Apes Prefer the Glass Half Full

Nearest primate relatives also susceptible to marketing spin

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Kiki is a chimpanzee at Tchimpounga Chimpanzee Sanctuary in the Republic of Congo. A new study of chimpanzees and bonobos finds that humans aren’t the only species susceptible to “glass half empty" thinking. Photo by Alexandra Rosati, Duke University.

Humans aren’t the only species to be influenced by spin. Our closest primate relatives are susceptible, too.

For example, people are known to rate a burger as more tasty when it is described as “75 percent lean” than when it is described as “25 percent fat," even though that's the same thing. And they're more willing to recommend a medical procedure when they are told it has a 50 percent success rate than when they are told it has a 50 percent chance of failure -- again, exactly the same thing.

A Duke University study has found that positive and negative framing make a big difference for chimpanzees and bonobos too.

In experiments conducted at Tchimpounga Chimpanzee Sanctuary in the Republic of Congo and Lola ya Bonobo Sanctuary in the Democratic Republic of Congo, researchers presented 23 chimpanzees and 17 bonobos with a choice between two snacks -- a handful of nuts and some fruit.

In one series of trials, the researchers framed the fruit option positively -- by offering one piece of fruit, with a 50 percent chance of a surprise bonus piece.

In another series of trials, the researchers framed the fruit option negatively. This time they offered two pieces of fruit rather than one, but if the apes chose the fruit, half the time they were shortchanged and received only one piece instead.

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Yolo is a bonobo at Lola ya Bonobo Sanctuary in the Democratic Republic of Congo

Chimps and bonobos were more likely to choose the fruit over the nuts when they were offered a smaller amount of fruit but sometimes got more, versus when they were initially offered more but sometimes got less -- despite receiving equal average payoffs in both scenarios.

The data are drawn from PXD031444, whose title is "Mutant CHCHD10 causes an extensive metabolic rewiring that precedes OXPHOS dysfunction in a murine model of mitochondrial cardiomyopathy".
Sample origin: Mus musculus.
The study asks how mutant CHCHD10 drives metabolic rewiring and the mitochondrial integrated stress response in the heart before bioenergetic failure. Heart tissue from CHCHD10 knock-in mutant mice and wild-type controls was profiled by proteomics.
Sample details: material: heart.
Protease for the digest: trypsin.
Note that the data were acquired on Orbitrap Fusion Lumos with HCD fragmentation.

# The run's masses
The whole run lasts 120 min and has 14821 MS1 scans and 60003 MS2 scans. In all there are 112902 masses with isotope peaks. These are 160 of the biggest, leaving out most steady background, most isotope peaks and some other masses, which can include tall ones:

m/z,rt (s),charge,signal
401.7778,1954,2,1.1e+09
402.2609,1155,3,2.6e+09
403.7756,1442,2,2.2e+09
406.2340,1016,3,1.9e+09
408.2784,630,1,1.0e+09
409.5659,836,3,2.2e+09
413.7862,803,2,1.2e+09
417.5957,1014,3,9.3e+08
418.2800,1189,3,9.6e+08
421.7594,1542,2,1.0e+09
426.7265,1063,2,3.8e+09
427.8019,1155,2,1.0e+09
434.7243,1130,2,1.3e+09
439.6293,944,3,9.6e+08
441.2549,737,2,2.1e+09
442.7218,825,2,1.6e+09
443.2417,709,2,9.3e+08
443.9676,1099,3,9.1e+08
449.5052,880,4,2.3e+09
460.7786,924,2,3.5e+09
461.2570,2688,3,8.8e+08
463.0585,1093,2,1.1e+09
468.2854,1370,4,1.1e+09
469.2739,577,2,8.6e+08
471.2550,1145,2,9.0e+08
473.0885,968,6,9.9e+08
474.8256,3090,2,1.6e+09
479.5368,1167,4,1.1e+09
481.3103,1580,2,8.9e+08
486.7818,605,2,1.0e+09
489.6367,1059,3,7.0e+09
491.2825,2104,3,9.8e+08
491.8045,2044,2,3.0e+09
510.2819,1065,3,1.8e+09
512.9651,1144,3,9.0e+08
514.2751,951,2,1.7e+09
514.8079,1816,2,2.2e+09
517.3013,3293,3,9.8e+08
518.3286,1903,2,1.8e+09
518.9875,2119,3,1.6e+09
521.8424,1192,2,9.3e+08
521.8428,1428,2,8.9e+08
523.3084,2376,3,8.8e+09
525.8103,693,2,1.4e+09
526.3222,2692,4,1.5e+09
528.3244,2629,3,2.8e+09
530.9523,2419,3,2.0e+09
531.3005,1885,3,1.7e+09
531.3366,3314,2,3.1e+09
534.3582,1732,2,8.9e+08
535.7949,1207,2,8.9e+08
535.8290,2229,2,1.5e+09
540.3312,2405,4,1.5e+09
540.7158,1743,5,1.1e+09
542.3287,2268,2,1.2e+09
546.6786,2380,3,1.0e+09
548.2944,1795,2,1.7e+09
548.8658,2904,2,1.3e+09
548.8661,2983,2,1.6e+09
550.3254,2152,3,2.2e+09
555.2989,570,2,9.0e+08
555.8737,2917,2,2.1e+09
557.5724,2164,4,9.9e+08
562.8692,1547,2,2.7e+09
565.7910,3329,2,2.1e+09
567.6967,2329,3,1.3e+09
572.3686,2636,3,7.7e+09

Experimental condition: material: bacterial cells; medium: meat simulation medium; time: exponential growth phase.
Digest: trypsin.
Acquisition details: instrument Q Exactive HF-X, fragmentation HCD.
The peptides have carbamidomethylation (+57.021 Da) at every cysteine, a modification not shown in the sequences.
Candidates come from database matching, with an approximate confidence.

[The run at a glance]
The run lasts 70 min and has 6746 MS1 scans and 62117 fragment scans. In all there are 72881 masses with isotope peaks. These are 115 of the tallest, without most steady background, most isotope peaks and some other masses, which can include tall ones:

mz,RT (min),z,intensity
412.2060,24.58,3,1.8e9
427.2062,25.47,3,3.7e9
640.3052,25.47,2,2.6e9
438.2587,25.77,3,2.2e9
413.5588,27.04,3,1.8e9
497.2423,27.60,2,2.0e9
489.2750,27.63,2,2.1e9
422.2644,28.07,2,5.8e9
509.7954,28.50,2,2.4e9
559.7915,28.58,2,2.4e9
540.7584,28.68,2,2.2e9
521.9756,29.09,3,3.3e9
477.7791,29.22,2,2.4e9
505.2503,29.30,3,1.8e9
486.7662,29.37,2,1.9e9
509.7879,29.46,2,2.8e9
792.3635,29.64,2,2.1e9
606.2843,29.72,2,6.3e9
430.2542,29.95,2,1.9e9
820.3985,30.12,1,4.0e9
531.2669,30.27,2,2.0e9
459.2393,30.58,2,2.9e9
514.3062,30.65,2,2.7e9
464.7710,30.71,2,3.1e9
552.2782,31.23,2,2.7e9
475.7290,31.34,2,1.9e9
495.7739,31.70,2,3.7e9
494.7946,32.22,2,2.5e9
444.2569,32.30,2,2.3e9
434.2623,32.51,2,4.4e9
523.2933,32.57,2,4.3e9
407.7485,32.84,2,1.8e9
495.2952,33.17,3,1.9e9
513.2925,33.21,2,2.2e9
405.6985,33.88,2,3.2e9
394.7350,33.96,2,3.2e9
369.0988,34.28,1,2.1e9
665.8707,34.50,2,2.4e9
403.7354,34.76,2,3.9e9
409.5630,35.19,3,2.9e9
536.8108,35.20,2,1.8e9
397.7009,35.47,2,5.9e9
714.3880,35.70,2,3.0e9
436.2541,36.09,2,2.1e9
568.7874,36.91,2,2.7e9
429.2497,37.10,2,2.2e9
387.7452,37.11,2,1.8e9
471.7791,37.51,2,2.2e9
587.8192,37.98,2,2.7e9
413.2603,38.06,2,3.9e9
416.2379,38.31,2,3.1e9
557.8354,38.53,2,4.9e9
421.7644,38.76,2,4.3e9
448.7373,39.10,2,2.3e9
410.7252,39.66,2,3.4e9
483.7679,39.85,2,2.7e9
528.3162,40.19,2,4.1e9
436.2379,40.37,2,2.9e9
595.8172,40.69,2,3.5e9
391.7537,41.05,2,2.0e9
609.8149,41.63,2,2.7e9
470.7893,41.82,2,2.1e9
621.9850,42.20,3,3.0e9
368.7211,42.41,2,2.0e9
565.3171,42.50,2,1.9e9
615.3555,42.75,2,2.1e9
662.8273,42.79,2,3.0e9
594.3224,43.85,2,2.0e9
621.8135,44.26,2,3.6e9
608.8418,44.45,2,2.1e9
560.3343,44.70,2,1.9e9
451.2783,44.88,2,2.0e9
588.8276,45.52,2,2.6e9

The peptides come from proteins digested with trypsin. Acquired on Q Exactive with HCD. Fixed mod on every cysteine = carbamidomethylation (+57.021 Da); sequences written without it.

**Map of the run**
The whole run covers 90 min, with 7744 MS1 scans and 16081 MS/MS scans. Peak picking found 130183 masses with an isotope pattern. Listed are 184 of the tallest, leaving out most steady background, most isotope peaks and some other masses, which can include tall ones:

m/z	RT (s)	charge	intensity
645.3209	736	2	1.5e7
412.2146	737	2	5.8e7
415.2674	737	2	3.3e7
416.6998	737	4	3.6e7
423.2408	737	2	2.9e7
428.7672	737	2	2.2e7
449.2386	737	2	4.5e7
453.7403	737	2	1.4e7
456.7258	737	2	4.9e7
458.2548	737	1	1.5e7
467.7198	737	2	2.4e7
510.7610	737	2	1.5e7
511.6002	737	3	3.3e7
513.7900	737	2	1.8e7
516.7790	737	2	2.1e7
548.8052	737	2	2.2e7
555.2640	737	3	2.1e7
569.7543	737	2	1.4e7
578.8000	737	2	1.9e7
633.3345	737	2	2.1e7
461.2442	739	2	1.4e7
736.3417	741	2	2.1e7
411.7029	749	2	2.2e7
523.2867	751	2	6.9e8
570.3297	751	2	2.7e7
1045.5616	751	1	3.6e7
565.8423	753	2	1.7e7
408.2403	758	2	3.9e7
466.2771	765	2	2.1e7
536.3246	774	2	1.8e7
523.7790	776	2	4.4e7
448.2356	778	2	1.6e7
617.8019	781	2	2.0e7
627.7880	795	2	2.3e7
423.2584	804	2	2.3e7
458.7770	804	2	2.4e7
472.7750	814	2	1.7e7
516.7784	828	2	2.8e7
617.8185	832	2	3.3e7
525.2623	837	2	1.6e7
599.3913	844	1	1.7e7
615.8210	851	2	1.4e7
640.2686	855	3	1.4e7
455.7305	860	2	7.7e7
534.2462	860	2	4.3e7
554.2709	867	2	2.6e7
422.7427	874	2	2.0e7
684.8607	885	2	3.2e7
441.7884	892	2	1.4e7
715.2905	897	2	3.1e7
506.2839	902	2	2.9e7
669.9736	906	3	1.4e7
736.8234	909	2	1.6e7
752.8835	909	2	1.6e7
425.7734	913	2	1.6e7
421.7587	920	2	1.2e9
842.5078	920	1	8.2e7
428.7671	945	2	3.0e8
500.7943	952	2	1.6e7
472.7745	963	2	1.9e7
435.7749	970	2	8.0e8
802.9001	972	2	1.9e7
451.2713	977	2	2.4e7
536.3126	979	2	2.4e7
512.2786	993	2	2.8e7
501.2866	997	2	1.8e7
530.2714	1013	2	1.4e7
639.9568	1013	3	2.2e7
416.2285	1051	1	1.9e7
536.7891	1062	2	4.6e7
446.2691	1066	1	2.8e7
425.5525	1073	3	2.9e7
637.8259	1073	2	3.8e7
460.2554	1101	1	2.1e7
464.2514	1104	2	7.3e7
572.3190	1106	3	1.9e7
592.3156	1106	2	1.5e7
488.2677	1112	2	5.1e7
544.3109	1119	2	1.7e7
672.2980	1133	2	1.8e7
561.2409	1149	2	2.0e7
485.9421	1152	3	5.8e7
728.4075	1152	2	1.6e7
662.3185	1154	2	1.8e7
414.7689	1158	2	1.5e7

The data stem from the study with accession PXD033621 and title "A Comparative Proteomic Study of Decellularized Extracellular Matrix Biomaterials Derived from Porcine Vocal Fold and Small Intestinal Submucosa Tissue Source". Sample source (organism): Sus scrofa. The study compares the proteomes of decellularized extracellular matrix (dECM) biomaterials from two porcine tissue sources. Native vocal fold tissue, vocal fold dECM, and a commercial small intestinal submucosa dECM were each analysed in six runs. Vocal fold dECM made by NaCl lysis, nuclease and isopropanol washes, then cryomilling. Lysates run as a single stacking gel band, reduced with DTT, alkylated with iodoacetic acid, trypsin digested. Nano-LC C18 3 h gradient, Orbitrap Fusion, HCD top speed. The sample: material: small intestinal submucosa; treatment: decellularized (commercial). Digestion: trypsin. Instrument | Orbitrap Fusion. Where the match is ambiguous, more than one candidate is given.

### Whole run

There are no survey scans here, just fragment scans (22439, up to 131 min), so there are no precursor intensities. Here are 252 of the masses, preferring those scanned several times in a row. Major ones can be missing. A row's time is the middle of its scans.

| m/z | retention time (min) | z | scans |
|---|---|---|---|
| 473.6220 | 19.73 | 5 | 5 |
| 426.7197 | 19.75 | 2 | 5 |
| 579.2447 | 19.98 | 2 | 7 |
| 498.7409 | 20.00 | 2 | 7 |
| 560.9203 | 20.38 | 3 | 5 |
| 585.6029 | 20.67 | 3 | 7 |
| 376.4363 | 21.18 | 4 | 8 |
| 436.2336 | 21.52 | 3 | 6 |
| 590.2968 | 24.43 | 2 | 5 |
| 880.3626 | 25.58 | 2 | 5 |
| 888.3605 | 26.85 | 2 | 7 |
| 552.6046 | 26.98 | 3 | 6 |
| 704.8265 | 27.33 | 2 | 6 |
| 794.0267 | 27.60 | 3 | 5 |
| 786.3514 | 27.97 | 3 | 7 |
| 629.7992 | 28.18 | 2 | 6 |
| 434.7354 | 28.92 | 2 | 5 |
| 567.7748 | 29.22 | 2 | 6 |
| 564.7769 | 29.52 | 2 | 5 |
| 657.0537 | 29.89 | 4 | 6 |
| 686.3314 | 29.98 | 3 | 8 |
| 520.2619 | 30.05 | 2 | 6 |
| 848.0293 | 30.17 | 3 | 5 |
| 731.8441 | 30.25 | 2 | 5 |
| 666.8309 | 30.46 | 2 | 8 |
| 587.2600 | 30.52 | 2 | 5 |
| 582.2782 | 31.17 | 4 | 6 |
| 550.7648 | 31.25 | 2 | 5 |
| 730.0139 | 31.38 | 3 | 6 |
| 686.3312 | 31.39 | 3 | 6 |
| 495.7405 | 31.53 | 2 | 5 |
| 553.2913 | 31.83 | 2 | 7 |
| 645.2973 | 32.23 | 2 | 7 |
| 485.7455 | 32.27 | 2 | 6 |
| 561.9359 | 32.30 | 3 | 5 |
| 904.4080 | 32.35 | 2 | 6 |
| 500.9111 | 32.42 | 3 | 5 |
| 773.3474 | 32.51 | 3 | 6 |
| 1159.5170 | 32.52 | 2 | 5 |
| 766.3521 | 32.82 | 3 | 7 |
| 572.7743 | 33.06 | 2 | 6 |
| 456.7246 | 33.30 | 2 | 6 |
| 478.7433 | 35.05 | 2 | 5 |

The preference for the option framed as a prize rather than a penalty was especially strong in males, the researchers found.

Scheduled to appear Feb. 11 in the journal Biology Letters, the study is part of a larger body of research on how psychological factors shape behavior and decision-making.

“People tend to prefer something more when you accentuate its positive attributes than when you highlight its negative attributes, even when the options are equal,” said Christopher Krupenye, a doctoral student in evolutionary anthropology at Duke who co-authored the study with Duke researcher Brian Hare and Alexandra Rosati of Yale.

“Historically, researchers thought these kinds of biases must be a product of human culture, or the way we’re socialized, or our experience with financial markets. But the fact that chimps and bonobos, our closest living primate relatives, exhibit the same biases suggests they’re deeply rooted in our biology,” Krupenye said.

“That means it’s very difficult to overcome these biases, but it is possible to create environments that might help us make better choices.”

This research was supported by grants from the National Science Foundation (DGE-1106401, BCS-08– 27552–02, BCS-10–25172), the L.S.B. Leakey Foundation and by European Research Commission Advanced Grant Agreement 233297.